The modern-day Las Vegas production show originated with the tried-but-true formula of women dancing in provocative costumes, magicians and jugglers dazzling audiences with seemingly impossible feats, plus singers belting out popular tunes. Nevada-based producers combined these elements with over-the-top staging and elaborate special effects to create the uniquely Las Vegas-styled production show. The genre is instantly recognizable yet open to change as evidenced by the Cirque du Soleil shows, which are contemporary versions of the traditional circus.
A typical Las Vegas spectacular is a series of linked musical numbers intended to overwhelm the senses with incredible visuals—such as replicating the sinking of the Titanic or the legendary collapse of Samson's Temple—while beautiful women wearing feathered headdresses and colorful costumes parade about the stage with male cohorts dressed in period-themed garb.
Inspired by late nineteenth-century French musical revues featuring scantily clad females—the high leg-kicking "can can" was a scandal at that time—the Las Vegas-style productions were crowd-pleasers for various reasons. With no script or plot to follow, foreign visitors did not have to worry about understanding English. And while tame by today's standards, the fact that the women often wore little more than a smile surely contributed to the shock factor that produced the iconic "Las Vegas showgirl" and sent tourists home knowing they would see nothing similar at the local playhouse. The shows were a hit for the casinos' bottom line, too: there was no need to pay big money for a featured star, which freed up cash for extravagant sets and large casts of easily replaceable "showkids" and specialty acts.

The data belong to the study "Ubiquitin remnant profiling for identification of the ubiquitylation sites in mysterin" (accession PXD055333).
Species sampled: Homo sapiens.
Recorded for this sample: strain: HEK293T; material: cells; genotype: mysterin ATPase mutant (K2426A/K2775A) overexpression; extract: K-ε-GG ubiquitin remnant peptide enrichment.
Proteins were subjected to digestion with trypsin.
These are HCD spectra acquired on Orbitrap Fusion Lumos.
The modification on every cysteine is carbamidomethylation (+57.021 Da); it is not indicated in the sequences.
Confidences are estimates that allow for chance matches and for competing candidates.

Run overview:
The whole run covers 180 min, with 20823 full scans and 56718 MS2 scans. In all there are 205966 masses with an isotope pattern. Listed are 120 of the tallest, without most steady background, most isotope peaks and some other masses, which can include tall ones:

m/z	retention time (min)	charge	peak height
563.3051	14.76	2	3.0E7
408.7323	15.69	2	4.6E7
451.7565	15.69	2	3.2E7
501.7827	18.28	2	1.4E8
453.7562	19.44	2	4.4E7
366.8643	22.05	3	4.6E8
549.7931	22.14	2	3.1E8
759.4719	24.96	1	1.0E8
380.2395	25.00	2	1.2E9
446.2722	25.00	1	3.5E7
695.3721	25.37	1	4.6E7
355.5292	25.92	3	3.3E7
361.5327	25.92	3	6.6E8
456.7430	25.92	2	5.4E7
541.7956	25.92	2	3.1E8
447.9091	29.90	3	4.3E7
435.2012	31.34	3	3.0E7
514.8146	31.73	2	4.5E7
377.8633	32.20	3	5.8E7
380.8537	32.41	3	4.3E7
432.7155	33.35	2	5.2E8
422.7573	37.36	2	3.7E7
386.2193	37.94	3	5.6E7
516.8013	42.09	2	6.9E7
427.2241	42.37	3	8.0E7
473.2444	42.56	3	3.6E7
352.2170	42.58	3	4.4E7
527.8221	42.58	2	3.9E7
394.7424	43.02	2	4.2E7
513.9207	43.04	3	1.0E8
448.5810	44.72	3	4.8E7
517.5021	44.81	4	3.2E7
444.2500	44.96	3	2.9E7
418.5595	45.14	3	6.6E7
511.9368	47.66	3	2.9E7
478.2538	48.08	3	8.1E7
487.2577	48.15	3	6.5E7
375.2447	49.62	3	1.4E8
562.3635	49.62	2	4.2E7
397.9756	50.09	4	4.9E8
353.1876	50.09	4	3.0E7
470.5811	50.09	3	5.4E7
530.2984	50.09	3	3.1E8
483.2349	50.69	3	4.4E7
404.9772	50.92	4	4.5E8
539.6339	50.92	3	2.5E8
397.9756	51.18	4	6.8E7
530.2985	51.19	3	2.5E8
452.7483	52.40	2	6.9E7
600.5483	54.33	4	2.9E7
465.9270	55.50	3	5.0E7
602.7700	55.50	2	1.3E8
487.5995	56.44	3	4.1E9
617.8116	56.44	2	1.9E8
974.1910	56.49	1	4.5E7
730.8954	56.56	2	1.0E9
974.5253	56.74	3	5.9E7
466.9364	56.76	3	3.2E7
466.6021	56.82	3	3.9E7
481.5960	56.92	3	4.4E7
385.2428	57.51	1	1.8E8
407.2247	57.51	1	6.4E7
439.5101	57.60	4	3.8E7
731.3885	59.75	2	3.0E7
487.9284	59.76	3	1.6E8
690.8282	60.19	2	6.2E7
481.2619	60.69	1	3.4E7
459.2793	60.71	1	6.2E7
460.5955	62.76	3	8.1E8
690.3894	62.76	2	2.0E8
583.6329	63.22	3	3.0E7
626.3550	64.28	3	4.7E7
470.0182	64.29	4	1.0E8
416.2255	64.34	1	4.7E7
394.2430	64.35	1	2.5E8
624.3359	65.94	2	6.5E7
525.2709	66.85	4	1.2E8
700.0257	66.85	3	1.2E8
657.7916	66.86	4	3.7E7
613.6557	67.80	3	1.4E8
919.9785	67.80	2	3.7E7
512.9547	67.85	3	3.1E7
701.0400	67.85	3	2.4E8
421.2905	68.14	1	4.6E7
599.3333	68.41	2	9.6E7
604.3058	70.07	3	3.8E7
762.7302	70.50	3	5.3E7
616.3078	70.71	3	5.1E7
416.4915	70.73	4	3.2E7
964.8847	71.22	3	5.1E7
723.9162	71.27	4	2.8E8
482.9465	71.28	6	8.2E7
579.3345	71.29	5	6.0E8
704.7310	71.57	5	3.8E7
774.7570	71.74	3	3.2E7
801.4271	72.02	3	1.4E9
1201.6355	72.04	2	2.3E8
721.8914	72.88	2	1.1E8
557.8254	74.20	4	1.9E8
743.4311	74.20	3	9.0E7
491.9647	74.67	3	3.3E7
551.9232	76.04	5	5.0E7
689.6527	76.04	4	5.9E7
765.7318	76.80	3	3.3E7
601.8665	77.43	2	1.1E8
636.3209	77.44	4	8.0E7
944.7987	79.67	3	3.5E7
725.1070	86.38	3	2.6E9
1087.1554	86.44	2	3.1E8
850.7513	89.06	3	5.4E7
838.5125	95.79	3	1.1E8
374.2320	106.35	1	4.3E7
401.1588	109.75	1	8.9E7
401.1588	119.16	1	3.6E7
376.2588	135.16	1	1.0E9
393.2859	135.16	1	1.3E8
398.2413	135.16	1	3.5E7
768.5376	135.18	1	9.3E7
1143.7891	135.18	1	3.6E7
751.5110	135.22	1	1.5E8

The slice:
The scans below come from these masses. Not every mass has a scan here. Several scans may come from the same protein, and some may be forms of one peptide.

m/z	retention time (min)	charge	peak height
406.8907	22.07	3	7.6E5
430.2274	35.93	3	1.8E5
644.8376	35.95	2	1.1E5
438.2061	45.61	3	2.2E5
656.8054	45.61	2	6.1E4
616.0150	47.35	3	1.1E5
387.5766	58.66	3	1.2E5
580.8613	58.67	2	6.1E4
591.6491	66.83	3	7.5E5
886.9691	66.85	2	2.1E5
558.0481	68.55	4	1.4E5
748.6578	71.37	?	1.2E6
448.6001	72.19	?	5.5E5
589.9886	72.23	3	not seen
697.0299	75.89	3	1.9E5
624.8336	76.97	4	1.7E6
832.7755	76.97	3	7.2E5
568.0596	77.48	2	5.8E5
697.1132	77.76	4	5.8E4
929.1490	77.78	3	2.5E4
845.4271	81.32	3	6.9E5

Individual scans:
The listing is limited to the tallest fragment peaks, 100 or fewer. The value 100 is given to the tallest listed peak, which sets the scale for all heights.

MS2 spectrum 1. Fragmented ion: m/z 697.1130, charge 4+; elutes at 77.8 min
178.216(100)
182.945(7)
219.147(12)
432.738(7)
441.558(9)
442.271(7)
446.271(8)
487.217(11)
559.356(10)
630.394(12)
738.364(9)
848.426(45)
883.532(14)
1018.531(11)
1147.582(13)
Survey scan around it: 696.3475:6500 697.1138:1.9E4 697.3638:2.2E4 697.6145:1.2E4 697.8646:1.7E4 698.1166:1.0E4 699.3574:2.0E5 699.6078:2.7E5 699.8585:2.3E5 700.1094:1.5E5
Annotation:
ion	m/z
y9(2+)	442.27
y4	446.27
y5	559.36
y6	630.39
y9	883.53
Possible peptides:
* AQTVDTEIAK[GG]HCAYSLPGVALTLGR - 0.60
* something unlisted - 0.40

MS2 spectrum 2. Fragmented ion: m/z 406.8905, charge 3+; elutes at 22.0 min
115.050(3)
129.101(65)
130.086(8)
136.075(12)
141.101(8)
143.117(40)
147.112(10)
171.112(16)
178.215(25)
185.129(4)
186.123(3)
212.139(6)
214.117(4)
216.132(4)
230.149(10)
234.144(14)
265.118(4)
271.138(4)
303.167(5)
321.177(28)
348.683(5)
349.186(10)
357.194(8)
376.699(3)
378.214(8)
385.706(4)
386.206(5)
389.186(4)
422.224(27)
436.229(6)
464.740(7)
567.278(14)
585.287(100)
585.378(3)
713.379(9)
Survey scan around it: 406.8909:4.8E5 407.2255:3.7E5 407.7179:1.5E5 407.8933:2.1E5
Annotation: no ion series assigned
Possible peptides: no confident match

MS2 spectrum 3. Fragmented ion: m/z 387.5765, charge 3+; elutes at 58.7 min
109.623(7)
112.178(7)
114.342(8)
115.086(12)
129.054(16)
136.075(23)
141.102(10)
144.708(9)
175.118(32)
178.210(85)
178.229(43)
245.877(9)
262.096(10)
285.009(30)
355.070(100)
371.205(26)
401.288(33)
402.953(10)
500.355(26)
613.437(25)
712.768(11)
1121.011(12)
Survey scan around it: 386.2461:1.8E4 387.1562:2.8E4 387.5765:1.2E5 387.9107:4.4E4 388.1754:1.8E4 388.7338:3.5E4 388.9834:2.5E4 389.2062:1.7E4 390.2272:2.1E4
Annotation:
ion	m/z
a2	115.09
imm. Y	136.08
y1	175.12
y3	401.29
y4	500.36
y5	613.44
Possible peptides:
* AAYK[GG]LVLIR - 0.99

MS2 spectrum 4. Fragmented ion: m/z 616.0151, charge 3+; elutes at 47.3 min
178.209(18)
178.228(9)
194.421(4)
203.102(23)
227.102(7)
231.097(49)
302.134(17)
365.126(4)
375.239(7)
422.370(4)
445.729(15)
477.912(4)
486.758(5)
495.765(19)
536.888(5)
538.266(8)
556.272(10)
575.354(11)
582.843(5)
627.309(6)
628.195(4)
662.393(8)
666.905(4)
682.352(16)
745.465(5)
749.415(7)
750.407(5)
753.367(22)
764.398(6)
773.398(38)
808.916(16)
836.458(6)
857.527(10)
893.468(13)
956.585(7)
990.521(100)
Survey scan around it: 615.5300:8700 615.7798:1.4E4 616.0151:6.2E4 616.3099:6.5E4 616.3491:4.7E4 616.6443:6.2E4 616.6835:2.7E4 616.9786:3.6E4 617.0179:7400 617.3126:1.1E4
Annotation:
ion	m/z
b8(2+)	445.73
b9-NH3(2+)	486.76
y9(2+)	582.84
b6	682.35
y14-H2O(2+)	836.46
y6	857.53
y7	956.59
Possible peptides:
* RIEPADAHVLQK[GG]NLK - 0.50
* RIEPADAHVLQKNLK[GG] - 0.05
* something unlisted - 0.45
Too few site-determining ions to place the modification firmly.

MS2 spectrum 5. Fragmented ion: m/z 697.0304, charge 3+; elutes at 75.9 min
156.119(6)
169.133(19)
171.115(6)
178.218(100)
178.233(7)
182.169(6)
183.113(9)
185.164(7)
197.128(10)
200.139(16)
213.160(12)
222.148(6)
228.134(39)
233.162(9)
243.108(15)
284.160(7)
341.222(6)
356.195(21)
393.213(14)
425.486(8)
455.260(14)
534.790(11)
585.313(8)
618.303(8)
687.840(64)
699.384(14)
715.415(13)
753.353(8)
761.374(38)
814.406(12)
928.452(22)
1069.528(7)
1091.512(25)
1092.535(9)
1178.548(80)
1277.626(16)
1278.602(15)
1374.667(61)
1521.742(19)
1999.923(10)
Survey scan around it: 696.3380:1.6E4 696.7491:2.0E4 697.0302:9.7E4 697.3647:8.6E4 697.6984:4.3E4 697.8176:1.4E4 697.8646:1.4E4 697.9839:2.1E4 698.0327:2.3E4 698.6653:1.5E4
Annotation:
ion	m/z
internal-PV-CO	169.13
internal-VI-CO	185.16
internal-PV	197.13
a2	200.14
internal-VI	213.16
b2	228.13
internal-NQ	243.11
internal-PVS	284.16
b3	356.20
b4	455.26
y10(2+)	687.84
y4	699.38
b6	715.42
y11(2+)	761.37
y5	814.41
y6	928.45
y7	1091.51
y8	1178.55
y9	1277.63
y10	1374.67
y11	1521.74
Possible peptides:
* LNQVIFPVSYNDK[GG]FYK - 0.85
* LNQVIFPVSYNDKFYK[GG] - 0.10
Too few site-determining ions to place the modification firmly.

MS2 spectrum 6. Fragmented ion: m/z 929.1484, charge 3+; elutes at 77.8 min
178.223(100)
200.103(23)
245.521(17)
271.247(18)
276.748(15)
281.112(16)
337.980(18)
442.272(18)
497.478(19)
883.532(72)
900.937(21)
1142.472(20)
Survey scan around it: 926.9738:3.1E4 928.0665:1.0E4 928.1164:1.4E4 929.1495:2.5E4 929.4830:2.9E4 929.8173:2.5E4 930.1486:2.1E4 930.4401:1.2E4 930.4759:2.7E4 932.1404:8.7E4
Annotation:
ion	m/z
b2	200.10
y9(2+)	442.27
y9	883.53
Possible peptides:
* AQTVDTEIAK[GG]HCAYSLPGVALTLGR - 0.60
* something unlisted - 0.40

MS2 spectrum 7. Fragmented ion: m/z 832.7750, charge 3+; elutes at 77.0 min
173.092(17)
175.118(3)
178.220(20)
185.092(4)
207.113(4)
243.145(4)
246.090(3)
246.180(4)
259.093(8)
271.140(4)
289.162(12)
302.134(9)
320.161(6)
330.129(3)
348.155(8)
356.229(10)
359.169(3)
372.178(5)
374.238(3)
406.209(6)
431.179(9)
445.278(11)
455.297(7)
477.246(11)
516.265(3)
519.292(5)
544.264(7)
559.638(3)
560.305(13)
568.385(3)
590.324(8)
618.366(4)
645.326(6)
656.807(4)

Chorus dancers were no surprise to anyone—New York's famed Radio City Rockettes were a hit back in the Roaring '20s. But burlesque-based Minsky's Follies was the first Las Vegas show to completely bare breasts when it played the Dunes Hotel-Casino in 1957. That minor yet still ground-breaking revue cleared the way for producer Donn Arden to pull out all the stops the next year when he imported an updated version of Lido de Paris into the Stardust Hotel, where it would remain until 1992. Arden, who died in 1994, created a demand for tall (minimum height 5'8") and firm-bodied young women.
The success of these shows resulted in casino executives giving Arden free rein to stage and produce lavish spectaculars such as "Hallelujah Hollywood" and "Hello, Hollywood, Hello" in Las Vegas and Reno casinos. In Las Vegas, these large-scale productions featured nightly reproductions of the exploding dirigible Hindenberg, replete with stuntmen falling from the fly loft—on non-flammable ropes, of course. The Reno show featured the 1906 San Francisco earthquake. As a result, some called Arden the "Master of Disaster."
This "no holds barred" philosophy also was apparent in the Folies Bergere, which the Tropicana Hotel imported to Las Vegas in 1959, partly in response to the success that the Stardust and Arden enjoyed with the Lido show. The Folies Bergere included spectacular sets and a cast of over 100 performers recreating everything from World War I to the high life on a Mississippi riverboat. Remarkably, the show is still running (with some updating) and joins "Jubilee" at Bally's Hotel-Casino as the last of the original spectacles that helped spread the news about the unique allure of Las Vegas, which the newer Cirque-style shows continue as well.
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